In the new anthology Goodbye to All That: Writers on Loving and Leaving New York, contributors share the experience of moving to New York in pursuit of the writing life. In essay after essay, writers describe their experiences moving to New York from Long Island, New Jersey, California, and overseas. Anyone from anywhere can come to New York City in pursuit of fame, riches, and romance, and as a result, Goodbye to All That captures New York’s uniquely nuanced, overlapping landscape of cultures and geographies that for millions feels at once deeply personal and communal.
But while something deeper also reveals itself in the pages, some thread of pure accident runs through the story of each writer’s dream of making it in the big city.
Goodbye to All That features several familiar names from the Manhattan and (mostly) Brooklyn literary community, including editor Sari Botton and several other 20- and 30-something women writers. Through a series of emails, I asked Sari and contributors Cheryl Strayed, Melissa Febos, and Mira Ptacin about the differences and similarities between their experiences in the city of so many of our dreams.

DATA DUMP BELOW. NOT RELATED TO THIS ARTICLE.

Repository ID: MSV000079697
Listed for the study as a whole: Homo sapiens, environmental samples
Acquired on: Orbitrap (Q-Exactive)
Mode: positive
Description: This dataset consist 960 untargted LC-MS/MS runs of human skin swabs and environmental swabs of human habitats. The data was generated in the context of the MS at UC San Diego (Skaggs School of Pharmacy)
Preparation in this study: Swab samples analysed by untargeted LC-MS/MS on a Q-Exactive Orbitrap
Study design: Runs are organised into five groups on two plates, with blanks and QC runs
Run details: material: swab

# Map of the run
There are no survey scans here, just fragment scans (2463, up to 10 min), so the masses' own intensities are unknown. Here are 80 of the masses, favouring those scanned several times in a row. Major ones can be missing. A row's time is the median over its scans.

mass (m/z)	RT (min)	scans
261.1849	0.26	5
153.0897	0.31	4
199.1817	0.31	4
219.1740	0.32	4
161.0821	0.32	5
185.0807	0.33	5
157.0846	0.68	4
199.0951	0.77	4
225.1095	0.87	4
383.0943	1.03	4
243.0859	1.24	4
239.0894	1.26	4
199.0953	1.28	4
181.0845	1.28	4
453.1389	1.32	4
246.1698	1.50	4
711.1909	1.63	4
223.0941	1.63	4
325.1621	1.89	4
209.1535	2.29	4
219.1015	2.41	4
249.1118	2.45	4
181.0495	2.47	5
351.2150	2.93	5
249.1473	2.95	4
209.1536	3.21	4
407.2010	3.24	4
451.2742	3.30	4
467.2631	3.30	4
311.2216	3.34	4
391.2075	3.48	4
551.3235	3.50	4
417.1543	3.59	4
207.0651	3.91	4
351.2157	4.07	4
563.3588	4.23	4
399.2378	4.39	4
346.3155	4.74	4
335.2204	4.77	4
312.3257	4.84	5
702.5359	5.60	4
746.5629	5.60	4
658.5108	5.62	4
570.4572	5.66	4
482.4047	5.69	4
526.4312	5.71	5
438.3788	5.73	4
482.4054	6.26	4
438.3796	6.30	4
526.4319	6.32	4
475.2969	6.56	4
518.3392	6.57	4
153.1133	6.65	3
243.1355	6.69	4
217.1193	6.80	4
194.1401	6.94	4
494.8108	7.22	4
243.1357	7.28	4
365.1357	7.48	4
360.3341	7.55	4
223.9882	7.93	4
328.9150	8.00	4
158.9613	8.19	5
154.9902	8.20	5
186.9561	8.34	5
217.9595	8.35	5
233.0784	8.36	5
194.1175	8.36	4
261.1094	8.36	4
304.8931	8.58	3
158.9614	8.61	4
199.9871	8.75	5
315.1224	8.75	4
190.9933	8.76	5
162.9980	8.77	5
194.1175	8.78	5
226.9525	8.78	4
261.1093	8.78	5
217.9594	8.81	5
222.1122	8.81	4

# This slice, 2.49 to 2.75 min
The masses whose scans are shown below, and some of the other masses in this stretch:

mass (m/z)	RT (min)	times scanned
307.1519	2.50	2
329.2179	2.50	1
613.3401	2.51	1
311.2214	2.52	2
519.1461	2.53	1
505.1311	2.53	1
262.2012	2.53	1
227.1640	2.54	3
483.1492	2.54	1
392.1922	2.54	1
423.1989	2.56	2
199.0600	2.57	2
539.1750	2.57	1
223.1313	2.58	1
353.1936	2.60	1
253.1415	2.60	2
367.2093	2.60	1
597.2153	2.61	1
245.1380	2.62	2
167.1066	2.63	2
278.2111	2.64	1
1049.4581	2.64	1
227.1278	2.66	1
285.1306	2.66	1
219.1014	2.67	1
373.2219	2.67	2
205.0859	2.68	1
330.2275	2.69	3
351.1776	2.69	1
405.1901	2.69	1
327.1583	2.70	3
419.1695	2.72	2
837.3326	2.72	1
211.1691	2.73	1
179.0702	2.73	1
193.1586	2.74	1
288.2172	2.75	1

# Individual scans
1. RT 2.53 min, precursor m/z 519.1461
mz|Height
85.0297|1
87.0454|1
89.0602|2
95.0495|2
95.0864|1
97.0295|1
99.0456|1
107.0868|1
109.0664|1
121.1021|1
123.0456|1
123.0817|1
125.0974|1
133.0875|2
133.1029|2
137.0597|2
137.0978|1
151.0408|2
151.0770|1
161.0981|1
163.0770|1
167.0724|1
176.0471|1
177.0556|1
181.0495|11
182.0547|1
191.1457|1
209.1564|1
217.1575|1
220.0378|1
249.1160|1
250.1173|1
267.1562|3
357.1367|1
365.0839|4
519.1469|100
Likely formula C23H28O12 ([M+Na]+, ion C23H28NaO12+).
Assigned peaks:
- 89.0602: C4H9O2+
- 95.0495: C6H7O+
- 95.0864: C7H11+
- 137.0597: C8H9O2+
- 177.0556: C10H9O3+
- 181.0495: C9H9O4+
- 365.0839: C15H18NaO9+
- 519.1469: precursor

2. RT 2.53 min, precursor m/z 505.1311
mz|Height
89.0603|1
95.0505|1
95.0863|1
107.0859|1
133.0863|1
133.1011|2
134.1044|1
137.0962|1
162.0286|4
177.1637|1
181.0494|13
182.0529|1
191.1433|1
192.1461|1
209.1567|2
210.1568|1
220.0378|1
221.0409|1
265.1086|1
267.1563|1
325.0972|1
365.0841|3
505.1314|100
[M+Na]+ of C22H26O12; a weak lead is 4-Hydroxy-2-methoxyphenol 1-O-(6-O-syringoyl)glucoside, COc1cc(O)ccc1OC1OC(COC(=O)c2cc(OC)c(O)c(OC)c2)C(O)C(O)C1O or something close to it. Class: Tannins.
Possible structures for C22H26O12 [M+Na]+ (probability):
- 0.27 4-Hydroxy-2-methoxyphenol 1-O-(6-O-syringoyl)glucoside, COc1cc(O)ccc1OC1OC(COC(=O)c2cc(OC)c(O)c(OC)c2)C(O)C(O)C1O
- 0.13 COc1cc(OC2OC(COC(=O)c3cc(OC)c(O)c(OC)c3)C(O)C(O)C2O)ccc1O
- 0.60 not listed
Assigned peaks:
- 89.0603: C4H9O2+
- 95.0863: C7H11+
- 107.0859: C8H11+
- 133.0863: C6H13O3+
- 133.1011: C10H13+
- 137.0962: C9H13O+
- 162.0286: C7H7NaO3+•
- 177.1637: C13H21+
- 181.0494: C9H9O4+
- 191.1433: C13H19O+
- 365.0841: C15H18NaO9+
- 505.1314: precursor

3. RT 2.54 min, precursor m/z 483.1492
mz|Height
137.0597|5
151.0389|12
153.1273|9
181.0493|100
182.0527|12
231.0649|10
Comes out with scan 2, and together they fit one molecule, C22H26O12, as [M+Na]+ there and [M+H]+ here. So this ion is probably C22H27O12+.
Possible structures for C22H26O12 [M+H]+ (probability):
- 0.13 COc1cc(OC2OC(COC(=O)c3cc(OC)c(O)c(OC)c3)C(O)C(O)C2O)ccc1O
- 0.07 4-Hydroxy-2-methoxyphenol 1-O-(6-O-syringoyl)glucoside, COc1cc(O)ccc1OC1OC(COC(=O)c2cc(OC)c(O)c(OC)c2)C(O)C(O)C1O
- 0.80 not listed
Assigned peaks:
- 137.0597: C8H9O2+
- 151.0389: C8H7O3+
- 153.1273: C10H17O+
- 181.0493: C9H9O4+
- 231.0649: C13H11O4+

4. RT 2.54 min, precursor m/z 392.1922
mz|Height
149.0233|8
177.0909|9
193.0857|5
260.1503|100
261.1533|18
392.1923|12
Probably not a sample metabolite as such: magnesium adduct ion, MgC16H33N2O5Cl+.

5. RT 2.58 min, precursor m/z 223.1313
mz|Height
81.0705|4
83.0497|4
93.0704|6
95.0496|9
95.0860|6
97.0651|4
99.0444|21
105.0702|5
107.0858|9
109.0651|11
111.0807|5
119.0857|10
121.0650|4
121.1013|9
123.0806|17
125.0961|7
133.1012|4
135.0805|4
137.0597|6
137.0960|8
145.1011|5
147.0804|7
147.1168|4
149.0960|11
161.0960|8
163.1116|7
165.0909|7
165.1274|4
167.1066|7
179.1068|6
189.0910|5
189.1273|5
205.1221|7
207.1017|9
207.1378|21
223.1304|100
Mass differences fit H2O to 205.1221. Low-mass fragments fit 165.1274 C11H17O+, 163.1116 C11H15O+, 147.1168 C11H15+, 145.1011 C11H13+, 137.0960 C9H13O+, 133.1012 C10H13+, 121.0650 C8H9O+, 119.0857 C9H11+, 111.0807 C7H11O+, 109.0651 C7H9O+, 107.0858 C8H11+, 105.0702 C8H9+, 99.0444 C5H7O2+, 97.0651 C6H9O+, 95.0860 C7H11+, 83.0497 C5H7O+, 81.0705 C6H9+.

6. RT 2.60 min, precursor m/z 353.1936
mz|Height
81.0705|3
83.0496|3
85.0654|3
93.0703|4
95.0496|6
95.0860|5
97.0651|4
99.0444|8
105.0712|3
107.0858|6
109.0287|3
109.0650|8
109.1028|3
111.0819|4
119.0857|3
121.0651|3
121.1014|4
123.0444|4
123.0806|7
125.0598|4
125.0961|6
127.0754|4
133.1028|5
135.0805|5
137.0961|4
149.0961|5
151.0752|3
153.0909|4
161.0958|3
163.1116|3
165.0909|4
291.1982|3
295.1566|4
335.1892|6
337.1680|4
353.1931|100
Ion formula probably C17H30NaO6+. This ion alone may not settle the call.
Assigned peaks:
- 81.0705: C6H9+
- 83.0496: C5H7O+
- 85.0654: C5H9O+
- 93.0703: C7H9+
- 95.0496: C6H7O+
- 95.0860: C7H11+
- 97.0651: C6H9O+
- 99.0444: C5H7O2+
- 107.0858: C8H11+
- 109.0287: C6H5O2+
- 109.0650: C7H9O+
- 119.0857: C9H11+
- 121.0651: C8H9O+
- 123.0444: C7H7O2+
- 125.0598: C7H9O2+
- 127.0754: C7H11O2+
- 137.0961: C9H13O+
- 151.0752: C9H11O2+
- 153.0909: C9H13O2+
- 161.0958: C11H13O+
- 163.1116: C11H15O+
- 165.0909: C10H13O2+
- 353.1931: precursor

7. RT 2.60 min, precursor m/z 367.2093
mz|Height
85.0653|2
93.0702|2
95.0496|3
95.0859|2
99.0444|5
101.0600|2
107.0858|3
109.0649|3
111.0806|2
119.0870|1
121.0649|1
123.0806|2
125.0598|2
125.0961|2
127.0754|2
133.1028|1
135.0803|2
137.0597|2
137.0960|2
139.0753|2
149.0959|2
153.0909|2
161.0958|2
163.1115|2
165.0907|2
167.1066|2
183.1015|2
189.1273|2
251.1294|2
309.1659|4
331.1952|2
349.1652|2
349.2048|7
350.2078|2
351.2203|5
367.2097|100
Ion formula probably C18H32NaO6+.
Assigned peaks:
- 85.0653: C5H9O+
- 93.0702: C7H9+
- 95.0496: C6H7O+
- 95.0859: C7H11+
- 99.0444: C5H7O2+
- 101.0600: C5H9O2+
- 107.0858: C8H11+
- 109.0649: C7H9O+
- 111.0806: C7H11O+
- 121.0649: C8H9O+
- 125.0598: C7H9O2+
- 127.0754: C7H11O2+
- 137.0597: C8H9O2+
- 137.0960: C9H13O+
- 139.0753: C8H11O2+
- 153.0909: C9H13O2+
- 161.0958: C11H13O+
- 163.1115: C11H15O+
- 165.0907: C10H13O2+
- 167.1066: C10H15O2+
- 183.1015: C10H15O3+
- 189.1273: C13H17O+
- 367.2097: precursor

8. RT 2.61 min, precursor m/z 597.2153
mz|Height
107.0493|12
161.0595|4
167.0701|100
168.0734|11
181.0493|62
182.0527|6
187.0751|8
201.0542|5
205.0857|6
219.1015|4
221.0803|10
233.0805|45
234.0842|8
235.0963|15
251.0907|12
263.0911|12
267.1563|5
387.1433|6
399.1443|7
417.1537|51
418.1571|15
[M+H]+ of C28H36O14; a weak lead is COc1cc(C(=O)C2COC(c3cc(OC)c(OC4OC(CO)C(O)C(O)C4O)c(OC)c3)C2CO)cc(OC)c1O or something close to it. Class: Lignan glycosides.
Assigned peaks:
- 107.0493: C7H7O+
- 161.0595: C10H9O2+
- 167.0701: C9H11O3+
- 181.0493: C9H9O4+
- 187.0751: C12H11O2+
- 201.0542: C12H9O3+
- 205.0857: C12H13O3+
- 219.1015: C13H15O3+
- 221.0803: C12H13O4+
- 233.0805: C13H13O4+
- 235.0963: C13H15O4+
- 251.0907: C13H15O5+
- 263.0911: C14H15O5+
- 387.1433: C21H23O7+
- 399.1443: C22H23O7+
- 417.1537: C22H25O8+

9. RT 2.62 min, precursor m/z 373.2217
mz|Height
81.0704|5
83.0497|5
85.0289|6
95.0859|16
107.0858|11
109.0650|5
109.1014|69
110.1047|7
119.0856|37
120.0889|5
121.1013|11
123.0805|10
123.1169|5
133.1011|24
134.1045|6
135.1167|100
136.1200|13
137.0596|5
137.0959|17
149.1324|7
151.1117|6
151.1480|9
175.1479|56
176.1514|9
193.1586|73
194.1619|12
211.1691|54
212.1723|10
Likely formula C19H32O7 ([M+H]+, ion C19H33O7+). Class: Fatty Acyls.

In Cheryl Strayed’s essay for this anthology, “Minnesota Nice,” she writes,
I’d entered the city the way one enters any grand love affair: with no exit plan. I went willing to live there forever, to become one of the women clad in slim pants and killer shoes and interesting coats. I was ready for the city to sweep me into its arms, but instead it held me at a cool distance. And so I left New York the way one leaves a love affair too: because, much as I loved it, I wasn’t truly in love. I had no compelling reason to stay.
This is a phenomenon many of us seem to get swept up in: feeling that our relationship to the city is as alive and intimate as that of fiery, fateful lovers. What is it about New York that compels us to believe the city is a human entity unto itself: one capable of offering earth-shattering sex, endlessly stimulating conversation, and eventual transcendence, too?